Finance

SME accountants face ‘gap’ in malpractice protections as CPA professional standards scheme renewal stalls

Emma Koehn /

CPA Australia Alex Malley

CPA Australia chief executive Alex Malley. Source: AAP/Alan Porritt

Accountants and financial services professionals are being reminded to review their levels of professional indemnity insurance and approaches to risk management, as CPA Australia confirms there will likely be a gap between the expiration of its current professional standards scheme and the renewal of a new one.

Fairfax reports CPA members in Victoria could lose some of their protections against malpractice lawsuits that are provided by the accounting body’s professional standards scheme, because of a situation in which the Professional Standards Council (PSC), the body that approves Australian professional standards codes, has put the pause button on renewing CPA’s standards framework, which is set to expire in October.

The CPA’s professional standards scheme applies in all Australian states except Tasmania. Members who are covered by the scheme are required to demonstrate risk management frameworks and take out the appropriate level of professional indemnity insurance according to a strict set of criteria.

While members are responsible for taking out their own professional indemnity insurance, the benefit of being part of the professional standards scheme lies in being covered by CPA Australia’s limited liability, which caps the amount members are liable for in the event of a legal claim against a practice.

These caps depend on the size and the number of practitioners within a business.

According to Fairfax reports, the renewal of the CPA scheme has stalled because the New South Wales government, which is ultimately responsible for signing off on this type of professional standards scheme, is examining whether the CPA’s recently established financial services offering could interfere with the association’s ability to discipline members around compliance, which is a requirement of the scheme.

In a statement provided to SmartCompany, CPA Australia spokesperson Stuart Dignam said the Professional Standards Council has sought more information about the operation of the association’s financial advice arm.

“The PSC is seeking additional information in relation to CPA Australia’s status as an occupational association as a result of the establishment of the subsidiary CPA Australia Advice Pty Ltd,” Dignam said.

Dignam confirmed that given the timing of the review, it was likely there will be a gap in the schemes, which would affect at least CPA members in Victoria.

“Depending on the timing of the PSC’s consideration of further information there is the possibility other states and territories where a scheme is in place may also be affected,” he said.

CPA Australia says it will commence more detailed communication with members about the impact of the situation from next Tuesday.

“This communication will include advice in relation to usage of limited liability disclosure statements and guidance on other appropriate risk management strategies,” Dignam says.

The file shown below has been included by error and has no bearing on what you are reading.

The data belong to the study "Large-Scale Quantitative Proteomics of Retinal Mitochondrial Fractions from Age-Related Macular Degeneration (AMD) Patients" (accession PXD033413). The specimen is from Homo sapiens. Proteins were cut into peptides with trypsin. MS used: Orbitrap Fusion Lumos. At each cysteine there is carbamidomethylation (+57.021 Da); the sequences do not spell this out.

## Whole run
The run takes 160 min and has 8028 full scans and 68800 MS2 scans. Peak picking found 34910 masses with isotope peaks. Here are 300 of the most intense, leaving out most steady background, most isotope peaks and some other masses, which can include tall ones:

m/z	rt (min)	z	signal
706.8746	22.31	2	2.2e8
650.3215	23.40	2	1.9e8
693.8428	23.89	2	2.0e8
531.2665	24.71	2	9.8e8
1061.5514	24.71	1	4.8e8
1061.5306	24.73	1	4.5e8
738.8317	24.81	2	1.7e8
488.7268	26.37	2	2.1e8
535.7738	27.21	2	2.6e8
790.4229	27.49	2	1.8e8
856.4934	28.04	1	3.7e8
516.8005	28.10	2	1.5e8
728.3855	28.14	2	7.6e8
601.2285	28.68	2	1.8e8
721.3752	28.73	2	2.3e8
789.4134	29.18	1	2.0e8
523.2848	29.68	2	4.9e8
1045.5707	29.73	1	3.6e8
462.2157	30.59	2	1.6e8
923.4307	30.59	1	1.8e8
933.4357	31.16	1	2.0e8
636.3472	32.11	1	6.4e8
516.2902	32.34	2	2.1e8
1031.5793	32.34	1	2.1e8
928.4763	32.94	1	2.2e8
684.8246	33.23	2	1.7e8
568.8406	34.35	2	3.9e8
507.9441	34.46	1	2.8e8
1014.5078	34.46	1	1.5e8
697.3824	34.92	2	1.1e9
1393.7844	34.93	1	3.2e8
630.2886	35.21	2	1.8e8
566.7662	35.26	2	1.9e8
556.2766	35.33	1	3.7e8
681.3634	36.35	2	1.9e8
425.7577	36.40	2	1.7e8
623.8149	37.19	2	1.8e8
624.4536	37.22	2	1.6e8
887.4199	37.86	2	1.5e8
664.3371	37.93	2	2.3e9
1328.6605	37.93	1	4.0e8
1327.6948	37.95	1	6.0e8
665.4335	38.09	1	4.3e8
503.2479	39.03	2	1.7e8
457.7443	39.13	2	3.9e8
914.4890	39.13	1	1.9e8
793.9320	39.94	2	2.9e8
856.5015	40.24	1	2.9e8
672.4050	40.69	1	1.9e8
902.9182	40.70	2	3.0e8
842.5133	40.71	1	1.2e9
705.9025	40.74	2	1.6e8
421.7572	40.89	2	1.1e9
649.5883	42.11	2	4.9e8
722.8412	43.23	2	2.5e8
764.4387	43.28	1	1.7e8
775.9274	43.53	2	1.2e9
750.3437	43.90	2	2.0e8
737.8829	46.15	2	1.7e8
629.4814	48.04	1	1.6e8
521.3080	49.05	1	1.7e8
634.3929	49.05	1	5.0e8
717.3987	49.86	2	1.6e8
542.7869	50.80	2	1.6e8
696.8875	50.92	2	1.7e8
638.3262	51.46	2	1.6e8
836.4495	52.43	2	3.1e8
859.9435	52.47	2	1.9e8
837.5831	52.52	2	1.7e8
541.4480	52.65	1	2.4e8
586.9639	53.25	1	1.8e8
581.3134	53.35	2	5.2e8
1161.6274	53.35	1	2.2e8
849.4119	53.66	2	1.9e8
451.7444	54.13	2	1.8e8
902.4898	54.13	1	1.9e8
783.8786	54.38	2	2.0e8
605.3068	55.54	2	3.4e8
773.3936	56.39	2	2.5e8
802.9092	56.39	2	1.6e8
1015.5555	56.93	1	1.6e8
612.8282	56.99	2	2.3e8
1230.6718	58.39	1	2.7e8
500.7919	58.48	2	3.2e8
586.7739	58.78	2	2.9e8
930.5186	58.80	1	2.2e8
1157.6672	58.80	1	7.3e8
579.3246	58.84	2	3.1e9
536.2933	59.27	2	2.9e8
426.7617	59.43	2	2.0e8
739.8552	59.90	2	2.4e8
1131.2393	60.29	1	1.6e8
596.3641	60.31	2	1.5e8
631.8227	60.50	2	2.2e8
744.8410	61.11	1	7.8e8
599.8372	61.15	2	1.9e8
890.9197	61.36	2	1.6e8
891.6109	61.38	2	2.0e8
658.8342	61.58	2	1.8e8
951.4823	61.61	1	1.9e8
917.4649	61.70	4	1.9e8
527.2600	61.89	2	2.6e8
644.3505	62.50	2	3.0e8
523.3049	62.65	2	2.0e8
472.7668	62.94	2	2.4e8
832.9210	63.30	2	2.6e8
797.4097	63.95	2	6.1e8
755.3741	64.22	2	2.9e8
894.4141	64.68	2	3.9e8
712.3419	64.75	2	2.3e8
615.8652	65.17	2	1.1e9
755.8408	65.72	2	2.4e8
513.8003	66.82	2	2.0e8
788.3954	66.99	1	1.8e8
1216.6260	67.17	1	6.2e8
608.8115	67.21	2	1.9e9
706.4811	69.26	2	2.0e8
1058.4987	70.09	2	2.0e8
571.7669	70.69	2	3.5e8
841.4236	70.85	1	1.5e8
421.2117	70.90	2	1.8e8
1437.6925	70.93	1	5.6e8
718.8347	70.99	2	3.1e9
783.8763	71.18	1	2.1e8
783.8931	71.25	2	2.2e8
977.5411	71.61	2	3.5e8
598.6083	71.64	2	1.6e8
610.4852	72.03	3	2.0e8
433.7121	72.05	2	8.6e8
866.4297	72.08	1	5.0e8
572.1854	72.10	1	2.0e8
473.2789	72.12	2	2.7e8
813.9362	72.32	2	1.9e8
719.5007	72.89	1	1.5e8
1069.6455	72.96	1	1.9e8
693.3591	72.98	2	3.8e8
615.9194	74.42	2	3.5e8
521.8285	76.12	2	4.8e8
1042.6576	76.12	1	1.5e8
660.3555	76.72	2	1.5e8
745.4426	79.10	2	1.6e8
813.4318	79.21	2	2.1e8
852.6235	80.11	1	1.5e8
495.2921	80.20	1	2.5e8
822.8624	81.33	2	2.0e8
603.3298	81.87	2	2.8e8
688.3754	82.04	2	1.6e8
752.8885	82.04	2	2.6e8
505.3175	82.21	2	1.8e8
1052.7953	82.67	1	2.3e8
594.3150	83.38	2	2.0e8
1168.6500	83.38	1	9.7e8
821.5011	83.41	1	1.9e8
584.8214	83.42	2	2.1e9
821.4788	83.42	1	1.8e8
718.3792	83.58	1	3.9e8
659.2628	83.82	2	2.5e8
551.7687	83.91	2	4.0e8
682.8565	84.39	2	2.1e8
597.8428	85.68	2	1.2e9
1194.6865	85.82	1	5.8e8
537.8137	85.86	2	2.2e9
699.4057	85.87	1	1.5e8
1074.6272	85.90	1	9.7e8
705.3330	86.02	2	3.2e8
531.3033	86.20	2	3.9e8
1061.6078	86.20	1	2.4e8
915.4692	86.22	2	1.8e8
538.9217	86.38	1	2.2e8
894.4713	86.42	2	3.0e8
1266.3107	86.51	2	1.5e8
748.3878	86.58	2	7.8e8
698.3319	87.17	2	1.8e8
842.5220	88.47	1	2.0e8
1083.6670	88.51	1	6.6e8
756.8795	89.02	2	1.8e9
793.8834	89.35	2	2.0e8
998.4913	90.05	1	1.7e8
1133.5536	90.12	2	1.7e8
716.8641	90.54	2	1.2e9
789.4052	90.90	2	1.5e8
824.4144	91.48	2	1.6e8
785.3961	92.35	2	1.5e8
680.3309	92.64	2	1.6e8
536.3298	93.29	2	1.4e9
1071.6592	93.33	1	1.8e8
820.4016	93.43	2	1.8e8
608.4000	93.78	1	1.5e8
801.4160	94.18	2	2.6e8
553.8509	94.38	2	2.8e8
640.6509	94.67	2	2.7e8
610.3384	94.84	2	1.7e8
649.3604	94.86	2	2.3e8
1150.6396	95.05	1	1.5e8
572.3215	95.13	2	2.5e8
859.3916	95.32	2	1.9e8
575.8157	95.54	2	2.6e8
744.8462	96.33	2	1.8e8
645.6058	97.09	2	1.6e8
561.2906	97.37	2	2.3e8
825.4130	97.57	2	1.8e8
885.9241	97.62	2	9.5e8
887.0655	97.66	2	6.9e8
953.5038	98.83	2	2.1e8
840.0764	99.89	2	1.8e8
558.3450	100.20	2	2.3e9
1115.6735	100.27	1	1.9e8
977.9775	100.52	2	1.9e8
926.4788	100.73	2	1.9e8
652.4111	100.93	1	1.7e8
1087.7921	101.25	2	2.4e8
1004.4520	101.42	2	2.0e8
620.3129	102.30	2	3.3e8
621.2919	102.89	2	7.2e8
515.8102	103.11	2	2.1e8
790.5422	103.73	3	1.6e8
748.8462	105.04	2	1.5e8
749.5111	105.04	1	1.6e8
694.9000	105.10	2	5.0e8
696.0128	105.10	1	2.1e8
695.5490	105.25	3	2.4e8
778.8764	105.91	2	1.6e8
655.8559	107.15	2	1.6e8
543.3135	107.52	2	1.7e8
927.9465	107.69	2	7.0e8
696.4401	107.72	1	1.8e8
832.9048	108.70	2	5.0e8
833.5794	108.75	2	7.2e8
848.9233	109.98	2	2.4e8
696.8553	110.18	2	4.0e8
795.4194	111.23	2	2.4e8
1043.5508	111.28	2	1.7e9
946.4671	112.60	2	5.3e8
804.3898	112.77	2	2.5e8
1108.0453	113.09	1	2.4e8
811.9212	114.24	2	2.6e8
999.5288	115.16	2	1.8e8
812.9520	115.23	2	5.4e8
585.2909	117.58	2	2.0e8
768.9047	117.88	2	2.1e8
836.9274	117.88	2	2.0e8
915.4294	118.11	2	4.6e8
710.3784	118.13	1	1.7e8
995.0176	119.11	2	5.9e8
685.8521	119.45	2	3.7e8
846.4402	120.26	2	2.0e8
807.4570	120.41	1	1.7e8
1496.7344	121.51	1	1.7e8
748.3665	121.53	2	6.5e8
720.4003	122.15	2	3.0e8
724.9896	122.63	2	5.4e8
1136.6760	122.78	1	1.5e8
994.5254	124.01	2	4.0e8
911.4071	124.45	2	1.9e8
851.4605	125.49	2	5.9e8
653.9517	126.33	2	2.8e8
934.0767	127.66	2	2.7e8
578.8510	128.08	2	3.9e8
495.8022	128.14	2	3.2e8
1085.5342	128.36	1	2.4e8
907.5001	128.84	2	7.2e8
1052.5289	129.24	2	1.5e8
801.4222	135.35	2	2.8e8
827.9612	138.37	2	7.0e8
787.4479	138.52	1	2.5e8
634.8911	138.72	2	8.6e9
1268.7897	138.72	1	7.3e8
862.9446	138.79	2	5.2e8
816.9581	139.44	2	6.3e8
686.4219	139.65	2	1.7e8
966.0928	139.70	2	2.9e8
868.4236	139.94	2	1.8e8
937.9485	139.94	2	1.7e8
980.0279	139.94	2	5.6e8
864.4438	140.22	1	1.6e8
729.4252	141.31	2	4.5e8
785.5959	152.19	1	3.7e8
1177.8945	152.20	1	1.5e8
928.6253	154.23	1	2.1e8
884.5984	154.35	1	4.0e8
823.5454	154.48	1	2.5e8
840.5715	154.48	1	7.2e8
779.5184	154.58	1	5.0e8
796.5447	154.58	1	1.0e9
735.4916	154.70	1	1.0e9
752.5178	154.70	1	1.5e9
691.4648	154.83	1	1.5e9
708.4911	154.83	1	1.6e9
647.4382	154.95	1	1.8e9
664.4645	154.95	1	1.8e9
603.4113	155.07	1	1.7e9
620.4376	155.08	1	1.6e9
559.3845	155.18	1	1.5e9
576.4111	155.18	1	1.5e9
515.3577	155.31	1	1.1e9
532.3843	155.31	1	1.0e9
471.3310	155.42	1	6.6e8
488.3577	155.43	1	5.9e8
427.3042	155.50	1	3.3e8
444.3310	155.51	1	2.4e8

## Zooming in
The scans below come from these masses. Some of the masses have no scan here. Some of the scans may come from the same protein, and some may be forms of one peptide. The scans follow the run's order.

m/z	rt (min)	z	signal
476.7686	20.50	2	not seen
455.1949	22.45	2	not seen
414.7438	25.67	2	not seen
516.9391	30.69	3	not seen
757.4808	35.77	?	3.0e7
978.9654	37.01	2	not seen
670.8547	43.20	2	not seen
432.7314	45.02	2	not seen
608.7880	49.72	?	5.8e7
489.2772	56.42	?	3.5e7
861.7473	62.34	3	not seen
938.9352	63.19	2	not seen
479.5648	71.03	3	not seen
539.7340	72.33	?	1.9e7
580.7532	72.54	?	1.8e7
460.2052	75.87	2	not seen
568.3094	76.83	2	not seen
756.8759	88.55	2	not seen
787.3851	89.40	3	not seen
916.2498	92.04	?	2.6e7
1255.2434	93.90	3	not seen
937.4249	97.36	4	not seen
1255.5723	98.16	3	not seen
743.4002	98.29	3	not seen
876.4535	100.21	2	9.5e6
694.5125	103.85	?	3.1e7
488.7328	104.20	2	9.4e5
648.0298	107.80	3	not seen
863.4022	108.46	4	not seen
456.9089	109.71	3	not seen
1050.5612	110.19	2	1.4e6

The association highlights there will be no change for consumers or the general operations of businesses because the terms of professional indemnity insurance taken out by accountants remains unchanged.

Read more: CPA example shows why more member associations will have to disclose chief executive pay

Accountants face complexity

When SmartCompany asked accountants how they formulate risk management plans this morning, the complexity of insurance coverage at an appropriate level was raised, particularly for SMEs.

One financial practitioner told SmartCompany insurance coverage in the industry tends to be much more expensive in real terms for small businesses, with member organisations either advising or compelling professional indemnity coverage of up to millions of dollars even if a member is a sole trader.

Becoming a member of a professional organisation can give accountants access to caps on the amount clients can claim against them in malpractice suits, as well as allowing access to that member organisation’s insurer, which can provide better deals than what would otherwise be available.

However, accountants tell SmartCompany caps to liability are of great importance because insurers can be reluctant to give coverage at the limits that a business actually reasonably requires, so a membership can potentially bridge that gap by limiting the amount clients can claim against them.

CPA Australia advises that no matter what scheme is in operation, there is no replacement for risk management procedures on the ground at individual businesses.

“PSC schemes do not replace or reduce the obligation of professionals to have established risk management frameworks and hold appropriate levels of Professional Indemnity Insurance (PII),” Dignam says.

The accounting association’s public advisory committee and insurance working group will meet next Monday to sign off on material for its members about the next steps forward and the status of the new scheme.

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Emma Koehn

Emma Koehn is a former senior journalist at SmartCompany.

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